A report into the impact of CPD training commissioned by the GMC found that GPs' CPD was better linked to appraisal than that of their secondary care counterparts.
GPs were also more likely to take part in learning alongside other professionals, unlike secondary care doctors who were 'anxious' about showing a lack of knowledge in front of other professional groups.
But GPs find it more difficult to find time to undertake CPD training ‘as this can have a direct financial impact and consequences for patient care’, the report said. GPs also struggle to find or fund locums to fill in for them while they take part in training, it said. Courses need to be well-designed and flexibly delivered, the report said.
GPs need to earn 250 CPD points for their annual appraisal over a five-year cycle. The RCGP recommends a system where GPs double the points they claim if they can show how they implemented learning in practice. The report said this system meant that general practice was able to demonstrate clearly the impact of CPD in a way that many other specialties could not.
Secondary care doctors were ‘culturally’ not expected to document how they have implemented their learning or record evidence of reflection, the report said, and were not used to CPD training being linked to appraisals.
The report said: ‘Doctors based in primary care are more ready for revalidation than their colleagues in secondary care. There is no doubt that general practice is well ahead of all the other specialities in its systems for supporting CPD and the cycle of implementation of learning into practice.’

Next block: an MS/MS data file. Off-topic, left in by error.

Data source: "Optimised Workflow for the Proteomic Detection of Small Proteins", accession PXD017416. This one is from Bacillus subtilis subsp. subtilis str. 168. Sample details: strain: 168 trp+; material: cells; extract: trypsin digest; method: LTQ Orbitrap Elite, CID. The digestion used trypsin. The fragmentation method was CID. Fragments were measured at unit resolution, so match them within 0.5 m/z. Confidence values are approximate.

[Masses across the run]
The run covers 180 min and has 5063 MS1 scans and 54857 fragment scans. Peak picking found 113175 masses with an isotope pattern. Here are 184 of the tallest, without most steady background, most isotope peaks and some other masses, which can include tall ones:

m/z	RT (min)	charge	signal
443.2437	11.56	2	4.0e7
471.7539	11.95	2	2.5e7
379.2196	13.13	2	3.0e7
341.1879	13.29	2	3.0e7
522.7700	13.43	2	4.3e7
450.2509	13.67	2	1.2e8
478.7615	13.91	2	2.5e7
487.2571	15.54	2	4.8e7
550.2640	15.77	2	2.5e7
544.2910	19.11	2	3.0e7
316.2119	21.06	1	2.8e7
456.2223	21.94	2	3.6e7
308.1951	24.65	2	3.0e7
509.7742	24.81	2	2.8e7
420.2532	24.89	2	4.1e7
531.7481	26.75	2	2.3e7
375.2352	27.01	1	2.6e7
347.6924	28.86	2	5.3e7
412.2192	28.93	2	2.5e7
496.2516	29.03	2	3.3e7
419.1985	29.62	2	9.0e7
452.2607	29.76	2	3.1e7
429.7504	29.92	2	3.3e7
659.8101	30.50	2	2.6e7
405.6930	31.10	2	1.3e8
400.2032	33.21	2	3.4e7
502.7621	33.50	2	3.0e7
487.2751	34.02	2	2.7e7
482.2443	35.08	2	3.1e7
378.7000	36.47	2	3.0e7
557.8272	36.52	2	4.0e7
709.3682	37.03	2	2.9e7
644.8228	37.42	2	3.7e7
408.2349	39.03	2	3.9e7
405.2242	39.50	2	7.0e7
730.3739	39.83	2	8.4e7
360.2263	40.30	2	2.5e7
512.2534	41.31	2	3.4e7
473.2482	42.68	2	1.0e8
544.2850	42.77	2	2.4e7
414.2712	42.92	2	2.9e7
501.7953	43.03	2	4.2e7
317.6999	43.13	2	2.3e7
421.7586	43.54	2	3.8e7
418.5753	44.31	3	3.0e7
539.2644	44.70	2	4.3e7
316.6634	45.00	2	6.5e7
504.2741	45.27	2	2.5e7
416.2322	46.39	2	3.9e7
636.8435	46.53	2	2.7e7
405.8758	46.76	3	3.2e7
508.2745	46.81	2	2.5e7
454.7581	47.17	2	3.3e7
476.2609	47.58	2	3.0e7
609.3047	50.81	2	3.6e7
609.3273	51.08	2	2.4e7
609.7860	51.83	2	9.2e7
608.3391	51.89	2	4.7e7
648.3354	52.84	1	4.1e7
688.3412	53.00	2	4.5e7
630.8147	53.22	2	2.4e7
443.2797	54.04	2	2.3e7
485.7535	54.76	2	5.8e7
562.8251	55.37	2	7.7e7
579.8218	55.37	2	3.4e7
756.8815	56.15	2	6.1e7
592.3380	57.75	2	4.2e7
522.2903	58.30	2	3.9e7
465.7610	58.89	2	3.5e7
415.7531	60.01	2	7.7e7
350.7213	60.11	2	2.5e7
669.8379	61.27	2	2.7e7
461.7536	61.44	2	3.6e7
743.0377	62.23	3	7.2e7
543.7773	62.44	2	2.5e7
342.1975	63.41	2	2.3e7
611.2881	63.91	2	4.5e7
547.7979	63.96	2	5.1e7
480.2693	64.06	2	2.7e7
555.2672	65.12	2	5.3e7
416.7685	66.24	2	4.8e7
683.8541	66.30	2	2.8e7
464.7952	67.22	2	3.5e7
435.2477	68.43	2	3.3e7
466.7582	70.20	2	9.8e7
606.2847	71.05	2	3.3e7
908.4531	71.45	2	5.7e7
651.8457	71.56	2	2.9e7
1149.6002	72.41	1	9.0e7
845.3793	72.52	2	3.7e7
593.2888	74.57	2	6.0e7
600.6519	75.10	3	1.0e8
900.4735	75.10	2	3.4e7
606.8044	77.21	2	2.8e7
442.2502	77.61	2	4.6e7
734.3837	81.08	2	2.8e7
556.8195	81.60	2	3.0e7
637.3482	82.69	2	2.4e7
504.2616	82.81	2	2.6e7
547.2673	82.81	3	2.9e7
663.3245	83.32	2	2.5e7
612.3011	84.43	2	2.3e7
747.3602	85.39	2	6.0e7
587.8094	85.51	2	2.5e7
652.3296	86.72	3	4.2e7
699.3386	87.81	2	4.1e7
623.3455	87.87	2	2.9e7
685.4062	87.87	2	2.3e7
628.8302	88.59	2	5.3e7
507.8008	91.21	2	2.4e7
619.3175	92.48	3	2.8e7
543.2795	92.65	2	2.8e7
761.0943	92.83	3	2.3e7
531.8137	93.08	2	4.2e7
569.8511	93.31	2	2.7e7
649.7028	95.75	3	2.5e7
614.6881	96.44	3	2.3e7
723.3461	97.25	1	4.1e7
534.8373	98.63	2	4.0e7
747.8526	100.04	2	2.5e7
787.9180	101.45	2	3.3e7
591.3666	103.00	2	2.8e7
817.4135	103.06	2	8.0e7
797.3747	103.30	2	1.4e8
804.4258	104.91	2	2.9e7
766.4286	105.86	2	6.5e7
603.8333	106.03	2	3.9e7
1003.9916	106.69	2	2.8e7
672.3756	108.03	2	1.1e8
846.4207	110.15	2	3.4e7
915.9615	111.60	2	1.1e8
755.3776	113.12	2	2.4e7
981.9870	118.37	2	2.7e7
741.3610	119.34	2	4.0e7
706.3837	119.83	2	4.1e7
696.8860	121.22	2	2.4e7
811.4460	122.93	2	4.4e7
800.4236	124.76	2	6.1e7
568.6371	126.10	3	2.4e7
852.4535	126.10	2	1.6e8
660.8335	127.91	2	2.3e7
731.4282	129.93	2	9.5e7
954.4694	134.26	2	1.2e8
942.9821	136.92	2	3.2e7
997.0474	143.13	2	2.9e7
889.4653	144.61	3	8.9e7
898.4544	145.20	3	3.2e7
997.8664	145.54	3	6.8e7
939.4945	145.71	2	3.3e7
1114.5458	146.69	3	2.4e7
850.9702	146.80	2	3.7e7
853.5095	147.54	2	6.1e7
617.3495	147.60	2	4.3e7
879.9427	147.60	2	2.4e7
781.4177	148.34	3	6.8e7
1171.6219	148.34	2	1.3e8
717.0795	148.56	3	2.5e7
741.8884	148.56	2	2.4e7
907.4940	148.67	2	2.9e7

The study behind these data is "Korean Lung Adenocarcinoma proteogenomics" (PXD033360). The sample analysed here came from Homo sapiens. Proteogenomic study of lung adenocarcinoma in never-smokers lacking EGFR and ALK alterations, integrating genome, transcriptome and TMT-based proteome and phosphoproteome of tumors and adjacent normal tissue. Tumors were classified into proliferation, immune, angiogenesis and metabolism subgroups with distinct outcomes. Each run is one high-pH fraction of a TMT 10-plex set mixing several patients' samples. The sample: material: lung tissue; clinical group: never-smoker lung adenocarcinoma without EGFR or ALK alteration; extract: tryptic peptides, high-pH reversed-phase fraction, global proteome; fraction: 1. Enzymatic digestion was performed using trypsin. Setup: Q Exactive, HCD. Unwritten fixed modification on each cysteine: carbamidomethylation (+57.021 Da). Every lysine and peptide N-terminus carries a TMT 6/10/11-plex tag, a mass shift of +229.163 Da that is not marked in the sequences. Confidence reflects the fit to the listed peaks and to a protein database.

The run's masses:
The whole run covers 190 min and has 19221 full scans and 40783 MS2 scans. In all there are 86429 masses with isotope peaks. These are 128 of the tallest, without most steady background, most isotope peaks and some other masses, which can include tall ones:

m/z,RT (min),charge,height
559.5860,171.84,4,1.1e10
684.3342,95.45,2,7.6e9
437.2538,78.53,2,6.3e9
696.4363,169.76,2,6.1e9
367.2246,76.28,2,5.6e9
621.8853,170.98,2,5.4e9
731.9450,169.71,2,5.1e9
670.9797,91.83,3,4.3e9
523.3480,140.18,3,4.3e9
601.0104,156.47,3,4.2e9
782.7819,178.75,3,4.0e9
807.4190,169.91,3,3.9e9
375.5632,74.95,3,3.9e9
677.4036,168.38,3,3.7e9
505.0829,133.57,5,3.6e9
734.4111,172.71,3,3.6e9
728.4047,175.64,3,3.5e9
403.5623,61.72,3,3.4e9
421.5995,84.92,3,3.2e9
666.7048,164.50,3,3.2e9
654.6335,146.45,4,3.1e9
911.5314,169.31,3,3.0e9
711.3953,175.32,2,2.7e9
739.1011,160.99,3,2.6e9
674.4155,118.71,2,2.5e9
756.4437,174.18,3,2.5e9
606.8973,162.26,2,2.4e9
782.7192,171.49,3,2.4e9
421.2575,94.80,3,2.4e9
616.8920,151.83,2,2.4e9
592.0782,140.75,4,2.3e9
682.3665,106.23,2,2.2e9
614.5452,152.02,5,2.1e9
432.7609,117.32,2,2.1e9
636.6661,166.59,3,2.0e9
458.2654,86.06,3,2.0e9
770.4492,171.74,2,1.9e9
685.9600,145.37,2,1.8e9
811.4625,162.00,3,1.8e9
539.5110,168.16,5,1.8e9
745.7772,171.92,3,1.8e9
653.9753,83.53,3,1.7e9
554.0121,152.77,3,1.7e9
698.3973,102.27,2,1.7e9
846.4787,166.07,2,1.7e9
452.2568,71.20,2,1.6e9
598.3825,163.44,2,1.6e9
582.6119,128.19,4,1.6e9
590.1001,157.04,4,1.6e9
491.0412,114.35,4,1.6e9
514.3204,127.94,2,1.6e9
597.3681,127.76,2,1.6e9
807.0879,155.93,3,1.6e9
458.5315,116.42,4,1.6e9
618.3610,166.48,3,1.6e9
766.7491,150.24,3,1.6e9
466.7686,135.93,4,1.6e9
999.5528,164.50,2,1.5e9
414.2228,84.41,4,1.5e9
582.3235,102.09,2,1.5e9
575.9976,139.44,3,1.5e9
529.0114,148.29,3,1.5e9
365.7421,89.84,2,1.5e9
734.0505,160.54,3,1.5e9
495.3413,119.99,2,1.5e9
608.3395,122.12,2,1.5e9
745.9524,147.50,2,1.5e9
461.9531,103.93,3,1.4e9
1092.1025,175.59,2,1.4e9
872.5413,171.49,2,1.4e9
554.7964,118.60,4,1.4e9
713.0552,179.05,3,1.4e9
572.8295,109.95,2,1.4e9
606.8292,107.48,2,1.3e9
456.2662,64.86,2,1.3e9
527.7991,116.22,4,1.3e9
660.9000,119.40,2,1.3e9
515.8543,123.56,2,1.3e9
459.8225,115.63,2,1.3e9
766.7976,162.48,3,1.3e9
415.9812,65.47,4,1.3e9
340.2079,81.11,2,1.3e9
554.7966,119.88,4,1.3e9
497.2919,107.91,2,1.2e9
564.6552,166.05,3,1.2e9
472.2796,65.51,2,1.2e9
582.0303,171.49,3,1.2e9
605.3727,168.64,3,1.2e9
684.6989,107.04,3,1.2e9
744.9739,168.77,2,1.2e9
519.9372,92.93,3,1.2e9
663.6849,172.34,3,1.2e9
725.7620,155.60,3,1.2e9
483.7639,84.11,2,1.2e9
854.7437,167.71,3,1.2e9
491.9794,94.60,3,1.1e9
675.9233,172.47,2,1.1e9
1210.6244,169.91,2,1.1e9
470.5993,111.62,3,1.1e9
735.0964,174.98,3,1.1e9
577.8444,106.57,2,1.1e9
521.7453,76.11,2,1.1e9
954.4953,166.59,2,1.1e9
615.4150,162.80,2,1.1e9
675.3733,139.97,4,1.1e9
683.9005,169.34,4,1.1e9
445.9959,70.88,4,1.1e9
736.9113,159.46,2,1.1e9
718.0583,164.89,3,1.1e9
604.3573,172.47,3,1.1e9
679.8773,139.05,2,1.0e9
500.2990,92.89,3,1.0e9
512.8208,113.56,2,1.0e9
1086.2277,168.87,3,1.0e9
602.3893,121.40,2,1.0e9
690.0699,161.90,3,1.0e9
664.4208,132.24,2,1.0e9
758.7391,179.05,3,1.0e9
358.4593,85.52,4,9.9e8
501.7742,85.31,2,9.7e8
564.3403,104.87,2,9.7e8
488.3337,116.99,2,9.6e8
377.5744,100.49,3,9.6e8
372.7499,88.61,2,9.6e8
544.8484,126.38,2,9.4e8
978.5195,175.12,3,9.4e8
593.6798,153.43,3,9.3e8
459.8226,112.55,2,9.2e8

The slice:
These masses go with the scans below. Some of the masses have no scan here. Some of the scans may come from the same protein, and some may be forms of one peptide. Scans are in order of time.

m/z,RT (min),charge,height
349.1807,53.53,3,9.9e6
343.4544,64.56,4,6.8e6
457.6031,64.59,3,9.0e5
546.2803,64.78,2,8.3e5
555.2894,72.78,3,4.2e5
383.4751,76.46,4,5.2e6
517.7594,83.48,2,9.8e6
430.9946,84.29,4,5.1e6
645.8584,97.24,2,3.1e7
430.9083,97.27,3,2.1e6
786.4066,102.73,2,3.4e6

The GMC needs to address the issue of no patient or public ‘involvement’ in CPD, it added. It also called for locums to be better supported by employers to carry out CPD training.
GMC chairman Professor Sir Peter Rubin said: ‘Revalidation ensures that all doctors take part in professional development but we need to have the time and space to undertake CPD, then be enabled to reflect on what we have learned and put it into our day to day practice. This research will help the GMC provide what support and guidance it can to doctors so they make the most of their professional development opportunities.’
The report said: ‘It was clear in the interviews that GPs were more likely to be participating in multi-disciplinary CPD than their secondary care colleagues.
‘Doctors in secondary care appeared to be resistant to the concept of multi-disciplinary learning even where the activity they were being trained for required the participation of other professionals. There was an anxiety that they could not show a lack of knowledge in front of other professional groups.’